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Entering the Spanish market for cocoa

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West African countries supply most of Spain’s cocoa beans imports, primarily in bulk. Latin American suppliers are also highly important to Spain, and growing in relevance as the market for high-quality chocolate grows. This growing market offers opportunities such as direct relationships between Spanish bean-to-bar makers and suppliers in producing countries. Certification is also growing in Spain, but it still is not as consolidated as in north-western European markets.

1. What requirements and certification must cocoa comply with to be allowed on the Spanish market?

Exports of cocoa to Spain must comply with strict European Union requirements. Our study on buyer requirements for cocoa provides a more complete overview of these standards. Consult the specific requirements for cocoa on the European Commission’s Access2Markets website.

Buyer requirements can be divided into:

  1. Musts: legal and non-legal requirements you must meet to enter the market
  2. Additional requirements: those you need to comply with to keep up with the market
  3. Niche requirements: applying to specific niche markets

Highlights for these requirements can be found below, specified for the Spanish market where relevant.

1. Legal and non-legal requirements you must comply with

Legal requirements

You must comply with the European Union legal requirements for cocoa, which refer mostly to food safety and hygiene. In this regard, the most common applicable legal limits for food contaminants are:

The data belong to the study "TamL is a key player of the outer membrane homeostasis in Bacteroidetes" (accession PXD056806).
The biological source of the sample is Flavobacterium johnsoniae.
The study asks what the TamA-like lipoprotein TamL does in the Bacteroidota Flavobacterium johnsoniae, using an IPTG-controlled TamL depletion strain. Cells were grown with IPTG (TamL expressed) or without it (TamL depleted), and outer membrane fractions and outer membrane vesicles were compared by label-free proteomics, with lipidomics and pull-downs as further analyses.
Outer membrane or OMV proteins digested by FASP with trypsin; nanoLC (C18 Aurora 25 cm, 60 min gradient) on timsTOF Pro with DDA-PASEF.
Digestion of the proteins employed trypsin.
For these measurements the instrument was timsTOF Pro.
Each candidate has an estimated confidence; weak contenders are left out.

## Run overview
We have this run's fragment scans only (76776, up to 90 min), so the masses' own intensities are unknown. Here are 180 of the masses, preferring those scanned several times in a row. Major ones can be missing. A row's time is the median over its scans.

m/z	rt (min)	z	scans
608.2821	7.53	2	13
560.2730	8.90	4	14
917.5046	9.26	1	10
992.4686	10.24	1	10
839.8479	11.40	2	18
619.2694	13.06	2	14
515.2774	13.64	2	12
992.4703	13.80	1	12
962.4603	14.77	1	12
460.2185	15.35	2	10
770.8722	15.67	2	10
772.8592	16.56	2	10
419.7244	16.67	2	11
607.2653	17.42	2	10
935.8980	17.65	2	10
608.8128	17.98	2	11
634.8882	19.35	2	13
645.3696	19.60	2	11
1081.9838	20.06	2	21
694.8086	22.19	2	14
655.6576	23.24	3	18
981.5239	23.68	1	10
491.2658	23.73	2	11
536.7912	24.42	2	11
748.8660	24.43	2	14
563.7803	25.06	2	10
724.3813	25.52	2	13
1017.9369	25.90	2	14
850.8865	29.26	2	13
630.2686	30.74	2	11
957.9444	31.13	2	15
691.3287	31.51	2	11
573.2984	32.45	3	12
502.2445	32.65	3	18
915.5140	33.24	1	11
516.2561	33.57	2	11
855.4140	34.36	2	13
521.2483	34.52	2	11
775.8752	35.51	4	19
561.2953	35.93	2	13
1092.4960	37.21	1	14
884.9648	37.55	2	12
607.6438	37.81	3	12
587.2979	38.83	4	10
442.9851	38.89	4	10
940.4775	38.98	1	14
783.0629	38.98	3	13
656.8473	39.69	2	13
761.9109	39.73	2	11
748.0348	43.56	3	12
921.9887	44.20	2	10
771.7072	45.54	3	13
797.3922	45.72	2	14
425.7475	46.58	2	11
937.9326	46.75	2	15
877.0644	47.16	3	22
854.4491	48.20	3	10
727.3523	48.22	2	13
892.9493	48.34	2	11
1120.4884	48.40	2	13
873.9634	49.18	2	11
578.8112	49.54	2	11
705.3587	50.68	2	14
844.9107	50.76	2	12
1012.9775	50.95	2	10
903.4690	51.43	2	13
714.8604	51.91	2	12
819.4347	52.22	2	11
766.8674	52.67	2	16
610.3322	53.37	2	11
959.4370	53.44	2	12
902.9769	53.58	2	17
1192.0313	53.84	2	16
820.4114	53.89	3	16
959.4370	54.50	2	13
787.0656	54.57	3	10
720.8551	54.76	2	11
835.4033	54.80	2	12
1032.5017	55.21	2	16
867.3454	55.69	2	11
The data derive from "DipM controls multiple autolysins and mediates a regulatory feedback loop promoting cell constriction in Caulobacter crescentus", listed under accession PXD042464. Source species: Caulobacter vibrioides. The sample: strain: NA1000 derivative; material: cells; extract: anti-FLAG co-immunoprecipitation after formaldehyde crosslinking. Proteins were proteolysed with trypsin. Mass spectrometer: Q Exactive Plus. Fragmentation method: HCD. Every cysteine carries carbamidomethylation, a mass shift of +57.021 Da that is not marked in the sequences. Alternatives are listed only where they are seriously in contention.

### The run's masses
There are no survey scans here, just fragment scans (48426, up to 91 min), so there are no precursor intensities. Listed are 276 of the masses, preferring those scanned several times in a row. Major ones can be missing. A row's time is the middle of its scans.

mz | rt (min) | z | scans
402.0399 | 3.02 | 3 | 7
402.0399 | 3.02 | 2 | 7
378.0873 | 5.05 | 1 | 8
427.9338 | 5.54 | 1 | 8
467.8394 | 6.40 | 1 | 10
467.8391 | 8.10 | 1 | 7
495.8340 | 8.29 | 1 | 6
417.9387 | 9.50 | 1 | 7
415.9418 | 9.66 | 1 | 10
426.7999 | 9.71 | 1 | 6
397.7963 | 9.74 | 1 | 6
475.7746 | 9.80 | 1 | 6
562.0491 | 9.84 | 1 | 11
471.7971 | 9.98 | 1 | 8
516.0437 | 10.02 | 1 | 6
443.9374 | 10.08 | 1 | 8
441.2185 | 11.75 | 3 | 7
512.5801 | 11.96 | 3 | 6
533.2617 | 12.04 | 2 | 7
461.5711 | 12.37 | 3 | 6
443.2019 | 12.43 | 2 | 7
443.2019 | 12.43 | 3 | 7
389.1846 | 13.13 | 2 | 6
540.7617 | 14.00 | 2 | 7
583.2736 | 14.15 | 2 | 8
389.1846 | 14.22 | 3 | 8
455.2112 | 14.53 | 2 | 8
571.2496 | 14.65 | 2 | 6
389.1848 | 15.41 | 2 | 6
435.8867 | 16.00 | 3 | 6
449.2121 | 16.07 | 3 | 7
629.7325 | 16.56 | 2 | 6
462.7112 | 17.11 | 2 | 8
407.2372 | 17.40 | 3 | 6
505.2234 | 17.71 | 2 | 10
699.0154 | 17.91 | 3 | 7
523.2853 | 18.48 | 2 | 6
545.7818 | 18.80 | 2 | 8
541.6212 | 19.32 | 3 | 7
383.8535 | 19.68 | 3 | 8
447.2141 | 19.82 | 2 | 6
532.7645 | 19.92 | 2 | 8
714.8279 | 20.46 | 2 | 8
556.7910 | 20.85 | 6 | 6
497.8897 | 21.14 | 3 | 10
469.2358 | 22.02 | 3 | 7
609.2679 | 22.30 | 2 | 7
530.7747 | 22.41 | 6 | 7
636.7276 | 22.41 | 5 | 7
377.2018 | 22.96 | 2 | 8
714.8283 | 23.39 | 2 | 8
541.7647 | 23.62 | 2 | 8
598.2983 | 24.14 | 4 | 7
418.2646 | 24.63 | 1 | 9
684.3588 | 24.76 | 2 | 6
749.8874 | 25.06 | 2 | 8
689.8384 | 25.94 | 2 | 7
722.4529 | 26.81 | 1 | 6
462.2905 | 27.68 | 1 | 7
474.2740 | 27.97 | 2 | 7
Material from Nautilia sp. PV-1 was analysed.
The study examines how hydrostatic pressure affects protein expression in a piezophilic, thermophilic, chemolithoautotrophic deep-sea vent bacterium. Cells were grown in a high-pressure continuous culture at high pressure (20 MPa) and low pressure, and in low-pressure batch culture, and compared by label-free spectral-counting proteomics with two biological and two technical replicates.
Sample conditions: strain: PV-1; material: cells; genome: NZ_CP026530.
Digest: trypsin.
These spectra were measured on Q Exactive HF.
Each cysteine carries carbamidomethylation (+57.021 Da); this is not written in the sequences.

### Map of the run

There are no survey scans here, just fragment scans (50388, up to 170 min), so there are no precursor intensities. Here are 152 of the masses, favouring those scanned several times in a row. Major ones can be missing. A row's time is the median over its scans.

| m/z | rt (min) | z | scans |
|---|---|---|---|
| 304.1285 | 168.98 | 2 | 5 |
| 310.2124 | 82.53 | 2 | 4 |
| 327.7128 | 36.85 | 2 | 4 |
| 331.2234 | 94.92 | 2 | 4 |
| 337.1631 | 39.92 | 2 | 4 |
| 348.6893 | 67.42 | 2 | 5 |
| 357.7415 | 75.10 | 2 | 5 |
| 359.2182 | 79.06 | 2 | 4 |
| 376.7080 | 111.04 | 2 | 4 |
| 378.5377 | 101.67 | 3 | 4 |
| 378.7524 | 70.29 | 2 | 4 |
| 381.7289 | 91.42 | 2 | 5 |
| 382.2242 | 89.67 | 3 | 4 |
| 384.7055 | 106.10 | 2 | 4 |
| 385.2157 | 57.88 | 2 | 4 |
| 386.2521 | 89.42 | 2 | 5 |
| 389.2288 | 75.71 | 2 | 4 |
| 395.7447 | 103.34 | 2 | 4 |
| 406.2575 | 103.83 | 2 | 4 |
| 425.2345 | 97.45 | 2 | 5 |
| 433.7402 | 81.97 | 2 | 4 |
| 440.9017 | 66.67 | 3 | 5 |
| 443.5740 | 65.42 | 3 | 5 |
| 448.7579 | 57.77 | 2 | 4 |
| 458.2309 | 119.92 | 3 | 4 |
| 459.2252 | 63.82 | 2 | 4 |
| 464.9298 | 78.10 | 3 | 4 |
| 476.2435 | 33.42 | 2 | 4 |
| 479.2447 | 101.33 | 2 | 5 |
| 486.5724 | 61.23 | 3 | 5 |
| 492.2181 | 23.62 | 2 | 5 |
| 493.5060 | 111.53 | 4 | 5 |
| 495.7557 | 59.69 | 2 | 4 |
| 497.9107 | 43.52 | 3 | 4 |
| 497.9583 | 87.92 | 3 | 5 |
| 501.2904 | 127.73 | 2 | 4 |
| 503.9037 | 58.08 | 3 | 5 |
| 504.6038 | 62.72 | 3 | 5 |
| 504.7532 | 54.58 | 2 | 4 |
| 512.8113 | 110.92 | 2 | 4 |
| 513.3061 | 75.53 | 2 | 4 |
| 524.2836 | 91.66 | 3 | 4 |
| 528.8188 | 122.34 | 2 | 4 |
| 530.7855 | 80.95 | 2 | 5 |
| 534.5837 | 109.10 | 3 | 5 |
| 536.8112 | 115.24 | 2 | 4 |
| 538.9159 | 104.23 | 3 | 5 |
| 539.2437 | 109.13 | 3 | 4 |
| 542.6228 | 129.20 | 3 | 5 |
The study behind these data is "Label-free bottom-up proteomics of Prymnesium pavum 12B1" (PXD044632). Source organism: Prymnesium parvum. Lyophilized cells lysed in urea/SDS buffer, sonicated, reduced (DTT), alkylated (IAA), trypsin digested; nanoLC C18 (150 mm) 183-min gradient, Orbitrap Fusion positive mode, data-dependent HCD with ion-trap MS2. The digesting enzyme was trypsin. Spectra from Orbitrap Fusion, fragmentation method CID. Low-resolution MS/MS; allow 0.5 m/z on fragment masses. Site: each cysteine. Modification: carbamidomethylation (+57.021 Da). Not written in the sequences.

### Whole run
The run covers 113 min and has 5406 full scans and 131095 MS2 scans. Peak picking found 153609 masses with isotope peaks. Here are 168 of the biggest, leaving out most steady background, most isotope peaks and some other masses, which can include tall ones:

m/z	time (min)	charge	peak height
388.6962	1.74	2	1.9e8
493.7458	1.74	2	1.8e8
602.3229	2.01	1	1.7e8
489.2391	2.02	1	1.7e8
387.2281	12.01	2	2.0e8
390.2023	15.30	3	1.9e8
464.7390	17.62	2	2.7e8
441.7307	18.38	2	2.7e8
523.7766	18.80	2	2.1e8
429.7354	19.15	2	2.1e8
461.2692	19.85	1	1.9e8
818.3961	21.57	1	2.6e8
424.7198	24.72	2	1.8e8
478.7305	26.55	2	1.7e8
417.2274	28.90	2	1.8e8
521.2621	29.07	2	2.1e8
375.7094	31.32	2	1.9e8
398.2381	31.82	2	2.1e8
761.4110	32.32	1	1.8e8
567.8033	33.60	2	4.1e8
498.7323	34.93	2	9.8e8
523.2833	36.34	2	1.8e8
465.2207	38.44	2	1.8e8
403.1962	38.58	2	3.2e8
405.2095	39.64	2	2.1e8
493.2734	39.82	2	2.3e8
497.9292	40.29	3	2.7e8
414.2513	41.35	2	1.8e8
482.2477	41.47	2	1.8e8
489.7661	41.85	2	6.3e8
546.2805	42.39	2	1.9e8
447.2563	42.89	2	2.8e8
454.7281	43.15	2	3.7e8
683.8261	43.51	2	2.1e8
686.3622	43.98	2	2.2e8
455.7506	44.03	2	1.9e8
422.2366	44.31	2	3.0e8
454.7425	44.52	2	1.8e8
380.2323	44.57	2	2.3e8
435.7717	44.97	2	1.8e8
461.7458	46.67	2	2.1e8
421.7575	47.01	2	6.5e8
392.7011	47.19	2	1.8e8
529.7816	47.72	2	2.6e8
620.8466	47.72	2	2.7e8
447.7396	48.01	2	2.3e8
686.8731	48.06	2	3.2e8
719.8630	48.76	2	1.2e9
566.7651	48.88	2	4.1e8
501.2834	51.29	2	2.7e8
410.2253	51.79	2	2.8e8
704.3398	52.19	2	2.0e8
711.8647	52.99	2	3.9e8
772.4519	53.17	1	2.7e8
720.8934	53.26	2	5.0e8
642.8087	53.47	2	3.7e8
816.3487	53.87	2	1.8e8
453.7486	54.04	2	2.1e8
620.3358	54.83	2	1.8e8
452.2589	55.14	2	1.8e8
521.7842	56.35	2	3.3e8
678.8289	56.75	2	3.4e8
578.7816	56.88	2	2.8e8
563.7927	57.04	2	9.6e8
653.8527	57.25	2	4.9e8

• Pesticides: consult the EU pesticide database for an overview of the maximum residue levels (MRLs) for each pesticide
  • Mycotoxins: ochratoxin A is of special relevance for cocoa
  • Polycyclic-aromatic hydrocarbons (PAHs)
  • Microbiological contamination such as from salmonella (although cocoa is considered low risk)
  • Heavy metals such as cadmium, which is a particular problem for cocoa from some Latin American countries due to factors like volcanic activity and forest fires

Quality requirements

If you want to access the Spanish market for cocoa beans, you will have to meet your buyer’s quality standards, which are particularly high within the specialty segment for fine flavour cocoa beans.

Buyers in Spain and elsewhere currently assess the quality and flavour of cocoa beans in different ways, often using a combination of two or more methodologies. The guide Cocoa Beans: Chocolate & Cocoa Industry Quality Requirements provides recommendations on cocoa growing, post-harvest practices and quality evaluation methods that contribute to cocoa quality.

Other cocoa quality assessment methodologies and international cocoa standards commonly used by chocolate makers and cocoa traders include the following:

In addition, a workgroup coordinated by the Cocoa of Excellence Programme has launched the International Standards for the Assessment of Cocoa Quality and Flavour website, where you can download the first protocols on quality standards.

These protocols describe step by step how to: 1) sample cocoa beans for evaluation; 2) assess their physical quality; 3) process them into coarse powder, liquor and chocolate, and 4) establish a sensory evaluation of the flavours expressed in these three products.

Labelling requirements